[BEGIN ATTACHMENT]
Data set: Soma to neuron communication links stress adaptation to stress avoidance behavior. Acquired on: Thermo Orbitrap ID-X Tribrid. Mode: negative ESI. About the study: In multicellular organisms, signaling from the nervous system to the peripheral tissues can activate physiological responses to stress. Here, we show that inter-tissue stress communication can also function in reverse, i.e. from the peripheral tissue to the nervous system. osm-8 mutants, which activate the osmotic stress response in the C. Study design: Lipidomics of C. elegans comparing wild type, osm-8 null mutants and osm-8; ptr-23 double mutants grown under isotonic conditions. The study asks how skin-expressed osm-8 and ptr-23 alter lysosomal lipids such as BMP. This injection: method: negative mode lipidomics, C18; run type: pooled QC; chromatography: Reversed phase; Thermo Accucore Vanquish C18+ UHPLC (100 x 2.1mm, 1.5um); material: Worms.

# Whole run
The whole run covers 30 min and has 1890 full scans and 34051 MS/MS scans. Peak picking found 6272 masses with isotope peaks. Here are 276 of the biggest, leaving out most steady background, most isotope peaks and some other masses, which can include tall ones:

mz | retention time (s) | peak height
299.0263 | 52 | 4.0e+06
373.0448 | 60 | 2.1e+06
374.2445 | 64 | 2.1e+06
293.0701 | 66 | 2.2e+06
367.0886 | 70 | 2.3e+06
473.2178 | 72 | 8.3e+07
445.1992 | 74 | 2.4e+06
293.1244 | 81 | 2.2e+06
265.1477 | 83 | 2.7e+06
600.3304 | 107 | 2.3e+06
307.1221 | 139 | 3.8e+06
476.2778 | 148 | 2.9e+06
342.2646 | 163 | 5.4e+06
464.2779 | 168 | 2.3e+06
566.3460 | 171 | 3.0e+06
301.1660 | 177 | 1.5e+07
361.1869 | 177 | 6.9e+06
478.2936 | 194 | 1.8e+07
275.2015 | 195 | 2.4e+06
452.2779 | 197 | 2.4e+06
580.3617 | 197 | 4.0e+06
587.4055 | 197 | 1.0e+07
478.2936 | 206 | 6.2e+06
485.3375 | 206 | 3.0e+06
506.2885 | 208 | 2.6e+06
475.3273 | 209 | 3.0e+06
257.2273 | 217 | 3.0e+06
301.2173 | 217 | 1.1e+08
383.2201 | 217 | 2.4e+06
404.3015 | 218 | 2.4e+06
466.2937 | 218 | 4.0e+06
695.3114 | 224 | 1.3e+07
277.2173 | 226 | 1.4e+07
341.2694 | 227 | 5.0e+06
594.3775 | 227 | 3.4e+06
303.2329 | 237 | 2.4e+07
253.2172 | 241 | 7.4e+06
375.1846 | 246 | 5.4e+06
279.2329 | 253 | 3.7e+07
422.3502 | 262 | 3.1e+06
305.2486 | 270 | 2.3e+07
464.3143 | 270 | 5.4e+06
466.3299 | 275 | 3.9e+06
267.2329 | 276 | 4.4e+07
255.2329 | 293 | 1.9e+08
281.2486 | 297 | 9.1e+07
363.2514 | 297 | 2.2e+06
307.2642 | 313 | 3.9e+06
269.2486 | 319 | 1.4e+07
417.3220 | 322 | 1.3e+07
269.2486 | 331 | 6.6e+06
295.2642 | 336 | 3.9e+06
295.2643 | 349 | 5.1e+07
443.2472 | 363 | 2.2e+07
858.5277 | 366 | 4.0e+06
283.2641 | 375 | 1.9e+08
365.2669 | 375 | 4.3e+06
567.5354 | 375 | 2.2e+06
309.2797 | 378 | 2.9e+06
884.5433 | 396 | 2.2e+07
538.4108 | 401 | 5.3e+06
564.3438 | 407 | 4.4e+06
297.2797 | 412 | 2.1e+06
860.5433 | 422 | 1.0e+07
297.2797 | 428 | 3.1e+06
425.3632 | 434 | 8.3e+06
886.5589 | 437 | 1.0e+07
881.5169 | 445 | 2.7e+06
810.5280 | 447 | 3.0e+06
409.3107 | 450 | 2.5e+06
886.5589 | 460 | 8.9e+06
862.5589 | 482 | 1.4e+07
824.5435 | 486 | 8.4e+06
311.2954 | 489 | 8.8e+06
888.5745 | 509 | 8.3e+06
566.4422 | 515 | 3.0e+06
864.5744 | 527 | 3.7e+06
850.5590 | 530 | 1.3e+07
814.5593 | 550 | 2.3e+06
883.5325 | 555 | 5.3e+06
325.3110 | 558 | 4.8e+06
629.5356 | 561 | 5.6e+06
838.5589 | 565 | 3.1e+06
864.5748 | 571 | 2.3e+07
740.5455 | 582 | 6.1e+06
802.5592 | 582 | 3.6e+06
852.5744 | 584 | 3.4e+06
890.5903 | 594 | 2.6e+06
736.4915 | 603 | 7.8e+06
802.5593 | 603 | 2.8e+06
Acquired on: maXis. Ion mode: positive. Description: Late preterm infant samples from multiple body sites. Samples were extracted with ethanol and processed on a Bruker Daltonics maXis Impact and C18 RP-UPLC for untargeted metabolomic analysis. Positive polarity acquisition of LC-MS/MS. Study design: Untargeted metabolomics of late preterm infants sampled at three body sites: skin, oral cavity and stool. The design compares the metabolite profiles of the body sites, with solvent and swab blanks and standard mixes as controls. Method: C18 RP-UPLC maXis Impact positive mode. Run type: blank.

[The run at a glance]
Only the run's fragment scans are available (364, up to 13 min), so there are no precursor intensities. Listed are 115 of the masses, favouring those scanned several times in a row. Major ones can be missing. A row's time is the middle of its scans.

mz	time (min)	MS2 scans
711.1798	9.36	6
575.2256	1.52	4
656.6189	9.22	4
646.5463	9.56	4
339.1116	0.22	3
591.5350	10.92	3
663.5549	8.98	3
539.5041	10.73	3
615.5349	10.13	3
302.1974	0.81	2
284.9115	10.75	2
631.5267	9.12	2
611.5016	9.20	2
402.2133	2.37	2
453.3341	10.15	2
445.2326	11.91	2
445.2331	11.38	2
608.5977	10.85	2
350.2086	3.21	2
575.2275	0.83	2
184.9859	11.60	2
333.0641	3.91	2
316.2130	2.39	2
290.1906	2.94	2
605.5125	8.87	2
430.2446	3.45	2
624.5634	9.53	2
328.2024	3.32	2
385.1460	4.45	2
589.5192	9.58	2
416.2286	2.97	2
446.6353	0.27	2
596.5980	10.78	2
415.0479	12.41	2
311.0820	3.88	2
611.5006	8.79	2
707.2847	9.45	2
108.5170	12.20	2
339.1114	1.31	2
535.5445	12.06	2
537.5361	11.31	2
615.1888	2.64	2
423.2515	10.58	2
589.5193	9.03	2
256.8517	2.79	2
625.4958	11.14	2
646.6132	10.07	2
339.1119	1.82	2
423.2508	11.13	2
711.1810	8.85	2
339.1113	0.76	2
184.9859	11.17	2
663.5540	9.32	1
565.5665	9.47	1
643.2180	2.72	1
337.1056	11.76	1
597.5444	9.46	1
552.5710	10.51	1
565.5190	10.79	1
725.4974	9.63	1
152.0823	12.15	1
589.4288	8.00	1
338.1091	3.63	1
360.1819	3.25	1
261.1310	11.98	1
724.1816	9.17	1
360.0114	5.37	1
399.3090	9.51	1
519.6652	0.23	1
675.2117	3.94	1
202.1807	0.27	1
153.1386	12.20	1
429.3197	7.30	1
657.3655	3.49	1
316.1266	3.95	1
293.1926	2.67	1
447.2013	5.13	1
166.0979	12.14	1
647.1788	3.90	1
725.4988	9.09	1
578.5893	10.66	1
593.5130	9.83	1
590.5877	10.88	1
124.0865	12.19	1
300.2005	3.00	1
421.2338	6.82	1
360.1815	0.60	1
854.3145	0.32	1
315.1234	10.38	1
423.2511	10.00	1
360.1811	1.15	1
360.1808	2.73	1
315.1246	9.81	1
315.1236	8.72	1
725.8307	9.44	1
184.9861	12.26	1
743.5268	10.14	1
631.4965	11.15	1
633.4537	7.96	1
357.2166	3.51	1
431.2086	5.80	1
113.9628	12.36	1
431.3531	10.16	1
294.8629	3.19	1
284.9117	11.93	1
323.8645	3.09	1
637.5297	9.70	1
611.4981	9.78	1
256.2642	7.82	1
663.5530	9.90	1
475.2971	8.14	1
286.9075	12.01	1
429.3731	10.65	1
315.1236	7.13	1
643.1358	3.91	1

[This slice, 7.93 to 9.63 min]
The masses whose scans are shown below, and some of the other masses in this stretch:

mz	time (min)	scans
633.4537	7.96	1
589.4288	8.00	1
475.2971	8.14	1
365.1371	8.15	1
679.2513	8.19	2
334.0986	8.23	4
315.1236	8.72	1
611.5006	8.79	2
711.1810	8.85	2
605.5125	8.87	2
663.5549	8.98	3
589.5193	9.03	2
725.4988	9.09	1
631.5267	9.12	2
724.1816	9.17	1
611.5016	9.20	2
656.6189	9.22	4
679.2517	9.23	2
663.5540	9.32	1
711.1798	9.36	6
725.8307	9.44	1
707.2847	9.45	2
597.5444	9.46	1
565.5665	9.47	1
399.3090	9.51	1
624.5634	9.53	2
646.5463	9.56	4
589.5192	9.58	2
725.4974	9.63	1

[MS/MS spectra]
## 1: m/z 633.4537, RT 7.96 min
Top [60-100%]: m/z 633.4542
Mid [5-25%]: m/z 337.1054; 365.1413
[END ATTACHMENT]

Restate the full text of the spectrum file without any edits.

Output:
Data set: Soma to neuron communication links stress adaptation to stress avoidance behavior. Acquired on: Thermo Orbitrap ID-X Tribrid. Mode: negative ESI. About the study: In multicellular organisms, signaling from the nervous system to the peripheral tissues can activate physiological responses to stress. Here, we show that inter-tissue stress communication can also function in reverse, i.e. from the peripheral tissue to the nervous system. osm-8 mutants, which activate the osmotic stress response in the C. Study design: Lipidomics of C. elegans comparing wild type, osm-8 null mutants and osm-8; ptr-23 double mutants grown under isotonic conditions. The study asks how skin-expressed osm-8 and ptr-23 alter lysosomal lipids such as BMP. This injection: method: negative mode lipidomics, C18; run type: pooled QC; chromatography: Reversed phase; Thermo Accucore Vanquish C18+ UHPLC (100 x 2.1mm, 1.5um); material: Worms.

# Whole run
The whole run covers 30 min and has 1890 full scans and 34051 MS/MS scans. Peak picking found 6272 masses with isotope peaks. Here are 276 of the biggest, leaving out most steady background, most isotope peaks and some other masses, which can include tall ones:

mz | retention time (s) | peak height
299.0263 | 52 | 4.0e+06
373.0448 | 60 | 2.1e+06
374.2445 | 64 | 2.1e+06
293.0701 | 66 | 2.2e+06
367.0886 | 70 | 2.3e+06
473.2178 | 72 | 8.3e+07
445.1992 | 74 | 2.4e+06
293.1244 | 81 | 2.2e+06
265.1477 | 83 | 2.7e+06
600.3304 | 107 | 2.3e+06
307.1221 | 139 | 3.8e+06
476.2778 | 148 | 2.9e+06
342.2646 | 163 | 5.4e+06
464.2779 | 168 | 2.3e+06
566.3460 | 171 | 3.0e+06
301.1660 | 177 | 1.5e+07
361.1869 | 177 | 6.9e+06
478.2936 | 194 | 1.8e+07
275.2015 | 195 | 2.4e+06
452.2779 | 197 | 2.4e+06
580.3617 | 197 | 4.0e+06
587.4055 | 197 | 1.0e+07
478.2936 | 206 | 6.2e+06
485.3375 | 206 | 3.0e+06
506.2885 | 208 | 2.6e+06
475.3273 | 209 | 3.0e+06
257.2273 | 217 | 3.0e+06
301.2173 | 217 | 1.1e+08
383.2201 | 217 | 2.4e+06
404.3015 | 218 | 2.4e+06
466.2937 | 218 | 4.0e+06
695.3114 | 224 | 1.3e+07
277.2173 | 226 | 1.4e+07
341.2694 | 227 | 5.0e+06
594.3775 | 227 | 3.4e+06
303.2329 | 237 | 2.4e+07
253.2172 | 241 | 7.4e+06
375.1846 | 246 | 5.4e+06
279.2329 | 253 | 3.7e+07
422.3502 | 262 | 3.1e+06
305.2486 | 270 | 2.3e+07
464.3143 | 270 | 5.4e+06
466.3299 | 275 | 3.9e+06
267.2329 | 276 | 4.4e+07
255.2329 | 293 | 1.9e+08
281.2486 | 297 | 9.1e+07
363.2514 | 297 | 2.2e+06
307.2642 | 313 | 3.9e+06
269.2486 | 319 | 1.4e+07
417.3220 | 322 | 1.3e+07
269.2486 | 331 | 6.6e+06
295.2642 | 336 | 3.9e+06
295.2643 | 349 | 5.1e+07
443.2472 | 363 | 2.2e+07
858.5277 | 366 | 4.0e+06
283.2641 | 375 | 1.9e+08
365.2669 | 375 | 4.3e+06
567.5354 | 375 | 2.2e+06
309.2797 | 378 | 2.9e+06
884.5433 | 396 | 2.2e+07
538.4108 | 401 | 5.3e+06
564.3438 | 407 | 4.4e+06
297.2797 | 412 | 2.1e+06
860.5433 | 422 | 1.0e+07
297.2797 | 428 | 3.1e+06
425.3632 | 434 | 8.3e+06
886.5589 | 437 | 1.0e+07
881.5169 | 445 | 2.7e+06
810.5280 | 447 | 3.0e+06
409.3107 | 450 | 2.5e+06
886.5589 | 460 | 8.9e+06
862.5589 | 482 | 1.4e+07
824.5435 | 486 | 8.4e+06
311.2954 | 489 | 8.8e+06
888.5745 | 509 | 8.3e+06
566.4422 | 515 | 3.0e+06
864.5744 | 527 | 3.7e+06
850.5590 | 530 | 1.3e+07
814.5593 | 550 | 2.3e+06
883.5325 | 555 | 5.3e+06
325.3110 | 558 | 4.8e+06
629.5356 | 561 | 5.6e+06
838.5589 | 565 | 3.1e+06
864.5748 | 571 | 2.3e+07
740.5455 | 582 | 6.1e+06
802.5592 | 582 | 3.6e+06
852.5744 | 584 | 3.4e+06
890.5903 | 594 | 2.6e+06
736.4915 | 603 | 7.8e+06
802.5593 | 603 | 2.8e+06
Acquired on: maXis. Ion mode: positive. Description: Late preterm infant samples from multiple body sites. Samples were extracted with ethanol and processed on a Bruker Daltonics maXis Impact and C18 RP-UPLC for untargeted metabolomic analysis. Positive polarity acquisition of LC-MS/MS. Study design: Untargeted metabolomics of late preterm infants sampled at three body sites: skin, oral cavity and stool. The design compares the metabolite profiles of the body sites, with solvent and swab blanks and standard mixes as controls. Method: C18 RP-UPLC maXis Impact positive mode. Run type: blank.

[The run at a glance]
Only the run's fragment scans are available (364, up to 13 min), so there are no precursor intensities. Listed are 115 of the masses, favouring those scanned several times in a row. Major ones can be missing. A row's time is the middle of its scans.

mz	time (min)	MS2 scans
711.1798	9.36	6
575.2256	1.52	4
656.6189	9.22	4
646.5463	9.56	4
339.1116	0.22	3
591.5350	10.92	3
663.5549	8.98	3
539.5041	10.73	3
615.5349	10.13	3
302.1974	0.81	2
284.9115	10.75	2
631.5267	9.12	2
611.5016	9.20	2
402.2133	2.37	2
453.3341	10.15	2
445.2326	11.91	2
445.2331	11.38	2
608.5977	10.85	2
350.2086	3.21	2
575.2275	0.83	2
184.9859	11.60	2
333.0641	3.91	2
316.2130	2.39	2
290.1906	2.94	2
605.5125	8.87	2
430.2446	3.45	2
624.5634	9.53	2
328.2024	3.32	2
385.1460	4.45	2
589.5192	9.58	2
416.2286	2.97	2
446.6353	0.27	2
596.5980	10.78	2
415.0479	12.41	2
311.0820	3.88	2
611.5006	8.79	2
707.2847	9.45	2
108.5170	12.20	2
339.1114	1.31	2
535.5445	12.06	2
537.5361	11.31	2
615.1888	2.64	2
423.2515	10.58	2
589.5193	9.03	2
256.8517	2.79	2
625.4958	11.14	2
646.6132	10.07	2
339.1119	1.82	2
423.2508	11.13	2
711.1810	8.85	2
339.1113	0.76	2
184.9859	11.17	2
663.5540	9.32	1
565.5665	9.47	1
643.2180	2.72	1
337.1056	11.76	1
597.5444	9.46	1
552.5710	10.51	1
565.5190	10.79	1
725.4974	9.63	1
152.0823	12.15	1
589.4288	8.00	1
338.1091	3.63	1
360.1819	3.25	1
261.1310	11.98	1
724.1816	9.17	1
360.0114	5.37	1
399.3090	9.51	1
519.6652	0.23	1
675.2117	3.94	1
202.1807	0.27	1
153.1386	12.20	1
429.3197	7.30	1
657.3655	3.49	1
316.1266	3.95	1
293.1926	2.67	1
447.2013	5.13	1
166.0979	12.14	1
647.1788	3.90	1
725.4988	9.09	1
578.5893	10.66	1
593.5130	9.83	1
590.5877	10.88	1
124.0865	12.19	1
300.2005	3.00	1
421.2338	6.82	1
360.1815	0.60	1
854.3145	0.32	1
315.1234	10.38	1
423.2511	10.00	1
360.1811	1.15	1
360.1808	2.73	1
315.1246	9.81	1
315.1236	8.72	1
725.8307	9.44	1
184.9861	12.26	1
743.5268	10.14	1
631.4965	11.15	1
633.4537	7.96	1
357.2166	3.51	1
431.2086	5.80	1
113.9628	12.36	1
431.3531	10.16	1
294.8629	3.19	1
284.9117	11.93	1
323.8645	3.09	1
637.5297	9.70	1
611.4981	9.78	1
256.2642	7.82	1
663.5530	9.90	1
475.2971	8.14	1
286.9075	12.01	1
429.3731	10.65	1
315.1236	7.13	1
643.1358	3.91	1

[This slice, 7.93 to 9.63 min]
The masses whose scans are shown below, and some of the other masses in this stretch:

mz	time (min)	scans
633.4537	7.96	1
589.4288	8.00	1
475.2971	8.14	1
365.1371	8.15	1
679.2513	8.19	2
334.0986	8.23	4
315.1236	8.72	1
611.5006	8.79	2
711.1810	8.85	2
605.5125	8.87	2
663.5549	8.98	3
589.5193	9.03	2
725.4988	9.09	1
631.5267	9.12	2
724.1816	9.17	1
611.5016	9.20	2
656.6189	9.22	4
679.2517	9.23	2
663.5540	9.32	1
711.1798	9.36	6
725.8307	9.44	1
707.2847	9.45	2
597.5444	9.46	1
565.5665	9.47	1
399.3090	9.51	1
624.5634	9.53	2
646.5463	9.56	4
589.5192	9.58	2
725.4974	9.63	1

[MS/MS spectra]
## 1: m/z 633.4537, RT 7.96 min
Top [60-100%]: m/z 633.4542
Mid [5-25%]: m/z 337.1054; 365.1413